When Cumberland departed Scotland in July 1746, Bland was left in command of one of the four military districts into which that country was then divided, running southwards from Stirling and including Edinburgh. He returned to the Low Countries the following April, for the 1747 campaign, where he served as second to Lieutenant-General Henry Hawley (who was general of horse) and was wounded at Lauffeldt on 21 June. Bland returned to Britain after the campaign and was made commander-in-chief in Scotland on 17 September 1747, following the earl of Albemarle (who had been commander-in-chief in Scotland since August 1746, but who had left for Flanders in March 1747). Promoted lieutenant-general on 12 September 1747, Bland arrived in his Edinburgh command on 31 October 1747, where he has been criticized for his rigour in the ‘pacification’ of the Highlands. Bland had obtained in 1743 the sinecure governorship of Fort William, a post which he held until rewarded for his Scottish services with the sinecure governorship of Edinburgh Castle on 6 February 1752; this position he retained until his death. He was made governor of Gibraltar on 7 March 1749, and was there in 1750-51, having been sent ‘to redress the civil grievances of which the inhabitants … had complained’ (DNB), and worked to regularize its government. He was given the colonelcy of the 1st dragoon guards on 8 July 1752. Bland had been replaced in the Edinburgh command by his second, Lieutenant-General George Churchill, who was appointed Scottish commander-in-chief on 23 December 1751; but following Churchill’s death Bland was reappointed commander-in-chief in Scotland on 3 November 1753. He served actively again in Edinburgh until ill health obliged him in July 1756 to vacate the command, in which Lord George Beauclerk replaced him permanently that November.
Bland was married late in life, on 12 January 1755 at Edinburgh, to Elizabeth (1732-1816), the daughter of George Dalrymple of Dalmahoy, who was the brother of Field Marshal John Dalrymple, second earl of Stair, and the eldest sister of John Dalrymple, fifth earl. Bland had no children, but assisted the army careers of several nephews, one of whom, Thomas Bland, was his coheir. His last years were marred by the illness and infirmity that obliged him to leave Edinburgh, and he died in London on 8 May 1763, aged seventy-seven.
Bland was typical of the senior career soldiers who served under the first two Georges and the duke of Cumberland, a bluff, methodical, proficient general officer who took his duties seriously: ‘you are quite unacquainted with my character, or you wou’d have been more punctual in several parts of your Duty’, he advised a junior officer in 1749 (Taylor, 29). The blunt disciplinarian could strike some, even thorough, soldiers as the martinet: ‘I am afraid General Bland is not quite so well-bred and polite as might be wished. He has a roughness about him that breaks out sometimes into ill-manners when he is in authority’, said Lieutenant-Colonel James Wolfe, no less, in 1750 (F. H. Skrine, Fontenoy, 1906, 131); and a less thorough officer, John Mostyn, hoping in 1758 to succeed to Bland’s colonelcy and hearing that he was dying, could even refer to him as a ‘tedious old fool’ (P. Mackesy, The Coward of Minden, 1979, 44). However, Lord George Sackville remarked in 1759 on ‘the good old General, for whom I always had the greatest regard’ (T. Hayter, An Eighteenth-Century Secretary at War, 1988, 287). The influence of the Treatise lasted into the late 1750s, by which time its drill had become obsolete, but Bland’s name had become a byword in the army: when as late as August 1774 a youthful newly joined ensign proposed to reform the interior management and discipline of the 4th foot, at Boston, ‘to his great amazement the boys only laughed at his schemes, and called him Humphrey Bland and the young General, and I am afraid have laughed him out of his plan of reforming the army’ (G. D. Scull, Memoir and Letters of Captain W. Glanville Evelyn, 1879, 29-31).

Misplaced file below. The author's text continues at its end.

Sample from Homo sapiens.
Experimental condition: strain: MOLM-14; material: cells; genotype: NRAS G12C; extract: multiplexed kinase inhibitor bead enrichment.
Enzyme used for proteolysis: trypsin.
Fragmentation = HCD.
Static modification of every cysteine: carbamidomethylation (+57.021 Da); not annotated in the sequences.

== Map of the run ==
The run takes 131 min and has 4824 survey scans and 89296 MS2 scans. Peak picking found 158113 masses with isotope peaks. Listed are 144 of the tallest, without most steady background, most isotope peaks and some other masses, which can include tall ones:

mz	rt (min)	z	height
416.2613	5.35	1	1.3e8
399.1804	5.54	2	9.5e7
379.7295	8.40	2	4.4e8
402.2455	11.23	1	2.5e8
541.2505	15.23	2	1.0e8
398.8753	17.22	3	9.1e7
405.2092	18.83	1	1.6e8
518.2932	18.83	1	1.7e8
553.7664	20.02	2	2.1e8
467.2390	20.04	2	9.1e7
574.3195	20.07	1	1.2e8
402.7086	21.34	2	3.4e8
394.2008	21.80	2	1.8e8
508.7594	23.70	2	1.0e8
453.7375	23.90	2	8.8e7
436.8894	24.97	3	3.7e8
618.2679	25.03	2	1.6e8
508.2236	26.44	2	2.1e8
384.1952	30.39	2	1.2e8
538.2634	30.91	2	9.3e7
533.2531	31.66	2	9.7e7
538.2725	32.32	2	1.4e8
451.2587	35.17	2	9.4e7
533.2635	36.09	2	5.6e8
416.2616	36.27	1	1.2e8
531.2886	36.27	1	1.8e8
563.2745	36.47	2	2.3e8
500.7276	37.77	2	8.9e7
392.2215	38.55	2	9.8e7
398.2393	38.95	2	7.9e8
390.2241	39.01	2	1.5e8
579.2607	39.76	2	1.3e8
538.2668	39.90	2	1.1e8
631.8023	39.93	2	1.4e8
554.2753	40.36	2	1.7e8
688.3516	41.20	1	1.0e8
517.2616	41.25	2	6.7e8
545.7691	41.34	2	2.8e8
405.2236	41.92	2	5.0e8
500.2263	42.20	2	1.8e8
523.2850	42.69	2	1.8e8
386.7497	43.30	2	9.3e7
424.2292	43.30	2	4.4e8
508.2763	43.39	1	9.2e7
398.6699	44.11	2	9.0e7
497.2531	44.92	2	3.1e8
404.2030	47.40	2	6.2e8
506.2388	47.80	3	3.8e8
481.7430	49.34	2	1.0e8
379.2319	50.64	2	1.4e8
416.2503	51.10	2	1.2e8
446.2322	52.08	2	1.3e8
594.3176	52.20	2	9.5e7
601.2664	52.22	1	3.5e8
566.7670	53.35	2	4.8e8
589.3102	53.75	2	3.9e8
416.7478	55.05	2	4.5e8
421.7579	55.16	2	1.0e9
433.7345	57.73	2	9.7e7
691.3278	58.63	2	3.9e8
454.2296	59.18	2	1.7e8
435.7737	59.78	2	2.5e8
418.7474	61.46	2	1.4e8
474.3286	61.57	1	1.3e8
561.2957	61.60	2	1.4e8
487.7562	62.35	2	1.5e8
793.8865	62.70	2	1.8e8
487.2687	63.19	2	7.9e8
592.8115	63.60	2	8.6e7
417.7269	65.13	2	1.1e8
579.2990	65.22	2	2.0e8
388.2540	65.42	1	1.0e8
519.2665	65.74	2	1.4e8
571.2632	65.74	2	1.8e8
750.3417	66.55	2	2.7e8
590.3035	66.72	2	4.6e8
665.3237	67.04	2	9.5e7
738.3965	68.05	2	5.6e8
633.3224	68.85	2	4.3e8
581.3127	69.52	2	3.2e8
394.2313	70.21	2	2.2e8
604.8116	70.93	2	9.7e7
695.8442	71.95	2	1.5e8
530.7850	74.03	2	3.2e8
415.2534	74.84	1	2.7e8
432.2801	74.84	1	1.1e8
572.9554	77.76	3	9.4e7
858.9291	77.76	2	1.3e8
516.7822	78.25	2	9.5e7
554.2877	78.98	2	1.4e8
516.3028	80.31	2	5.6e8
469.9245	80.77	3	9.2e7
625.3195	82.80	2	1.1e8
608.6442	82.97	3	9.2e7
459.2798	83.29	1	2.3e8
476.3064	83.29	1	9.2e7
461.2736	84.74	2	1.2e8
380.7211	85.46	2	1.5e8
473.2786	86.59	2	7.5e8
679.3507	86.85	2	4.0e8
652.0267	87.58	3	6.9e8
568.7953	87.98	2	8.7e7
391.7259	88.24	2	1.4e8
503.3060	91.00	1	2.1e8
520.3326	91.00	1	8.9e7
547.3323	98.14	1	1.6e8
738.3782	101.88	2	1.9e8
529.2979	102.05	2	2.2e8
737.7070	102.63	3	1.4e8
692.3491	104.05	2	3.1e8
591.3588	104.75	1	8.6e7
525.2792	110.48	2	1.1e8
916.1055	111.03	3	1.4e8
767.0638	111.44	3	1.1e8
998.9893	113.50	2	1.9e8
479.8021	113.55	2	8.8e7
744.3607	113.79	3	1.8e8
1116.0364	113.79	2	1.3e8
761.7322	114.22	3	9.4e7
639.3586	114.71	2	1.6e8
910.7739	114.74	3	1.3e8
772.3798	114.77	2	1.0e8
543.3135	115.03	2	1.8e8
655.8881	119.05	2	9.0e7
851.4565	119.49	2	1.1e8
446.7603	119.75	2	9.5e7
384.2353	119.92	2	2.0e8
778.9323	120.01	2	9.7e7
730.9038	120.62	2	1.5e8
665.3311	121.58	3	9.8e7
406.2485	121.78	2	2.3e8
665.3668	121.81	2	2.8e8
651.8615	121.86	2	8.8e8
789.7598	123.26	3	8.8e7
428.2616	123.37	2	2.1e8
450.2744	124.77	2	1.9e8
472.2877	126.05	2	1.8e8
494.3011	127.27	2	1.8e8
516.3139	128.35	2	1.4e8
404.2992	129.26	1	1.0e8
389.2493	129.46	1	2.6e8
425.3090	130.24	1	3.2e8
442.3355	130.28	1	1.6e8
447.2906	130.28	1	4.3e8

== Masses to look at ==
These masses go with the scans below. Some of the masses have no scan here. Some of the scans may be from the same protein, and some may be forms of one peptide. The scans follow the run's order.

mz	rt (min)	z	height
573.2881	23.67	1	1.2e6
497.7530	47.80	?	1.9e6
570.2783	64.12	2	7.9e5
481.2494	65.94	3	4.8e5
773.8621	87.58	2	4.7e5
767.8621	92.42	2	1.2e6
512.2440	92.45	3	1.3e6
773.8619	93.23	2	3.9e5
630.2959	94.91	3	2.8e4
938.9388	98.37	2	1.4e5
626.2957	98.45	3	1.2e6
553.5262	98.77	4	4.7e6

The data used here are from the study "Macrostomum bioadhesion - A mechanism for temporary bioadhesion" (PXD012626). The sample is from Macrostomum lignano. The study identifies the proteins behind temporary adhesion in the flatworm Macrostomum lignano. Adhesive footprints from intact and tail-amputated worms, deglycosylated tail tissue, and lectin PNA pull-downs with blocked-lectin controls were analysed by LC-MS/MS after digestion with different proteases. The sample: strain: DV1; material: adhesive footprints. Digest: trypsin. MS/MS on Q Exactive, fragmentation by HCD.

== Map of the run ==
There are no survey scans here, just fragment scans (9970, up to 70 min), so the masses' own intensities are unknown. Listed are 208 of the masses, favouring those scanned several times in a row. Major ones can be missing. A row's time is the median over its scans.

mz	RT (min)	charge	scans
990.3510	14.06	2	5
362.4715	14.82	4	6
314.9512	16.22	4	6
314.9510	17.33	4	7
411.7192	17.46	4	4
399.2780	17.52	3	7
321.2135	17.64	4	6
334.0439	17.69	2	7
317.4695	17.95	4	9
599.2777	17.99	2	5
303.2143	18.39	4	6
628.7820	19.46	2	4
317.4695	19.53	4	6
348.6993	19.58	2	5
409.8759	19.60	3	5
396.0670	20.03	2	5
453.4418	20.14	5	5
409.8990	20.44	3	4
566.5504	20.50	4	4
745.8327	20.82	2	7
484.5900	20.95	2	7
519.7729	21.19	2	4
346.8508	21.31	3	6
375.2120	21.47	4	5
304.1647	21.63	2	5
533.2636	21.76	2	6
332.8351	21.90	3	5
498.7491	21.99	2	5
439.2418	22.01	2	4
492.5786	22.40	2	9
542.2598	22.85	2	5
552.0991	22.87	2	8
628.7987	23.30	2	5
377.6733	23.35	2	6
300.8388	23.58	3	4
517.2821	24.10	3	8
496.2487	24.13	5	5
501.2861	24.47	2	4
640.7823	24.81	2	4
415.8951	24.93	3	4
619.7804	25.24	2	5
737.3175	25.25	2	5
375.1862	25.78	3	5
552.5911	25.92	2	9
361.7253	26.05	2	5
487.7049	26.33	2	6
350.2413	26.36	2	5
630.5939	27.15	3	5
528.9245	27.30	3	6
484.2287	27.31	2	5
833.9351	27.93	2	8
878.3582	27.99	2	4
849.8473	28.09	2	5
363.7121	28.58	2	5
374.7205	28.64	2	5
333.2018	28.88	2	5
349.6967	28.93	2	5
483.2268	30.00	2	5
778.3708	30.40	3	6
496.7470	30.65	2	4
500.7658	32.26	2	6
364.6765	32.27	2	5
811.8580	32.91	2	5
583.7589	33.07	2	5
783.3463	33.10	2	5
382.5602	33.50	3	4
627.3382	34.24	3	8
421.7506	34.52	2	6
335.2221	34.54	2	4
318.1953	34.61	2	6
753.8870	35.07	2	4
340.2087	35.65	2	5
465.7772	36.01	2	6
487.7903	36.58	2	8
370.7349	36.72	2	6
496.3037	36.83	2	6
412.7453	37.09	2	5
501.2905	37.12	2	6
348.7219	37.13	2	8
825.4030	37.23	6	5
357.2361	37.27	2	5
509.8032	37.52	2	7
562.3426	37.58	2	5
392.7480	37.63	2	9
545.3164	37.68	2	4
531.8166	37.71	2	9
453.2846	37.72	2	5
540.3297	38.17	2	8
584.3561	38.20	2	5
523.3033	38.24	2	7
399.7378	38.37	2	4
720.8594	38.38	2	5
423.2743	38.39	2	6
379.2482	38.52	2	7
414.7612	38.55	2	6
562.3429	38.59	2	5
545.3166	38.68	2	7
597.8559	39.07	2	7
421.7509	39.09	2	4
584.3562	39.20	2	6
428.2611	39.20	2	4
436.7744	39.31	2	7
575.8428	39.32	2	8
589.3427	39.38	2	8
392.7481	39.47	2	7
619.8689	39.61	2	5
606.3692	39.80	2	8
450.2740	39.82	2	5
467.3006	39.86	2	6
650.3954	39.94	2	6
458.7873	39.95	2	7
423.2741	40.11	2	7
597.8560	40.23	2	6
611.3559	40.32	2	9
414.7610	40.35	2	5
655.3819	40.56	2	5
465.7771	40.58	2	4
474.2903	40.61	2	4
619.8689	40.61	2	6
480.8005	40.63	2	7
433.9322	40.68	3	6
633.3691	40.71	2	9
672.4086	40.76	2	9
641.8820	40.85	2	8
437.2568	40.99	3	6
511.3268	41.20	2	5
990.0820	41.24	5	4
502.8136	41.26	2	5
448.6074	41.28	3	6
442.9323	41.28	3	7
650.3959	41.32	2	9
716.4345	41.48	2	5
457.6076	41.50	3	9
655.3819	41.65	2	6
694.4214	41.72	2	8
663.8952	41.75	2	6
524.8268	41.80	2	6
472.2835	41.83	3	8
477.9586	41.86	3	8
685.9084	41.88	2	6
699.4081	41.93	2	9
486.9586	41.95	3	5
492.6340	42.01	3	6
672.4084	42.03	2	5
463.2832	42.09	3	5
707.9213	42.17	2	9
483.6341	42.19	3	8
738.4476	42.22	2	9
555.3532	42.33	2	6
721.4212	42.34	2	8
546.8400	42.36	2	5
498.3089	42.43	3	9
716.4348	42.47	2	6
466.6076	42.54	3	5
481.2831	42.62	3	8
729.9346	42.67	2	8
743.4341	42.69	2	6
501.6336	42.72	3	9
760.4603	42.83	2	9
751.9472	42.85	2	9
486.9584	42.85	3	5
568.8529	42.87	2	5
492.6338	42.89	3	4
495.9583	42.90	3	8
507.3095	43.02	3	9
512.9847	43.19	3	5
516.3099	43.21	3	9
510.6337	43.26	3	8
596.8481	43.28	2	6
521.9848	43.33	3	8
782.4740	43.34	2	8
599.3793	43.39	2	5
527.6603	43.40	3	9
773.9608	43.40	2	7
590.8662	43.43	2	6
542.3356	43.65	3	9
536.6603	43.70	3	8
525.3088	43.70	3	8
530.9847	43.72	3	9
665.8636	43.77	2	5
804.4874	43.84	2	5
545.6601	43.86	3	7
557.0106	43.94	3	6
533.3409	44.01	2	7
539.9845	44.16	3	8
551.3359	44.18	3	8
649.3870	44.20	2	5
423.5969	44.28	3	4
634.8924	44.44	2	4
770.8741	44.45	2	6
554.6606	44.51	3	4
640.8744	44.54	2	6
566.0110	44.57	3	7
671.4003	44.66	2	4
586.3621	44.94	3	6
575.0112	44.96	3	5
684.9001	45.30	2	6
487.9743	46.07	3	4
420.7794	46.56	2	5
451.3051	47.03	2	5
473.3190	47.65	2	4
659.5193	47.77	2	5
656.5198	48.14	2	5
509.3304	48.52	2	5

J. A. Houlding
Sources J. A. Houlding, Fit for service: the training of the British army, 1715-1795 (1981) + W. Taylor, The military roads in Scotland (1976) + army lists, TNA: PRO, WO 64/10, fols. 118-19 + notification books, TNA: PRO, WO 25/134-136 + commission books, TNA: PRO, WO 25/90-91 + Scots Magazine, 18 (1756), 366 + Scots Magazine, 18 (1756), 524 + Scots Magazine, 25 (1763), 302 + N. B. Leslie, The succession of colonels of the British army from 1660 to the present day (1974) + Army List (1754-63) + C. Dalton, George the First’s army, 1714-1727, 2 vols. (1910-12) + orderly books, 1742-5, BL, Townshend MSS, Add. MSS 41144-41150 + orderly books, NAM, 6807-222; 6807-228-1,2,3 + order books, Royal Artillery Institution, MD-1001, 3/4, 4/4 + orderly books, Suffolk RO, Albemarle papers, HA67/461/99-103 + orderly books, Royal Arch., Cumberland papers, 4-7 + DNB + Burke, Gen. GB (1871)
Archives BL, account of governorship of Gibraltar, Lansdowne MS 1234 + NL Scot., letter-books and warrant book, MSS 304-306 | BL, letters to first Lord Hardwicke, Add. MSS 35448-35590, passim + BL, corresp. with duke of Newcastle, Add. MSS 32731-32888, passim + Bodl. Oxf., letters to George Burges + NA Scot., letters to Sir A. Grant, GD345/1159 + NL Scot., corresp. with Richard Coren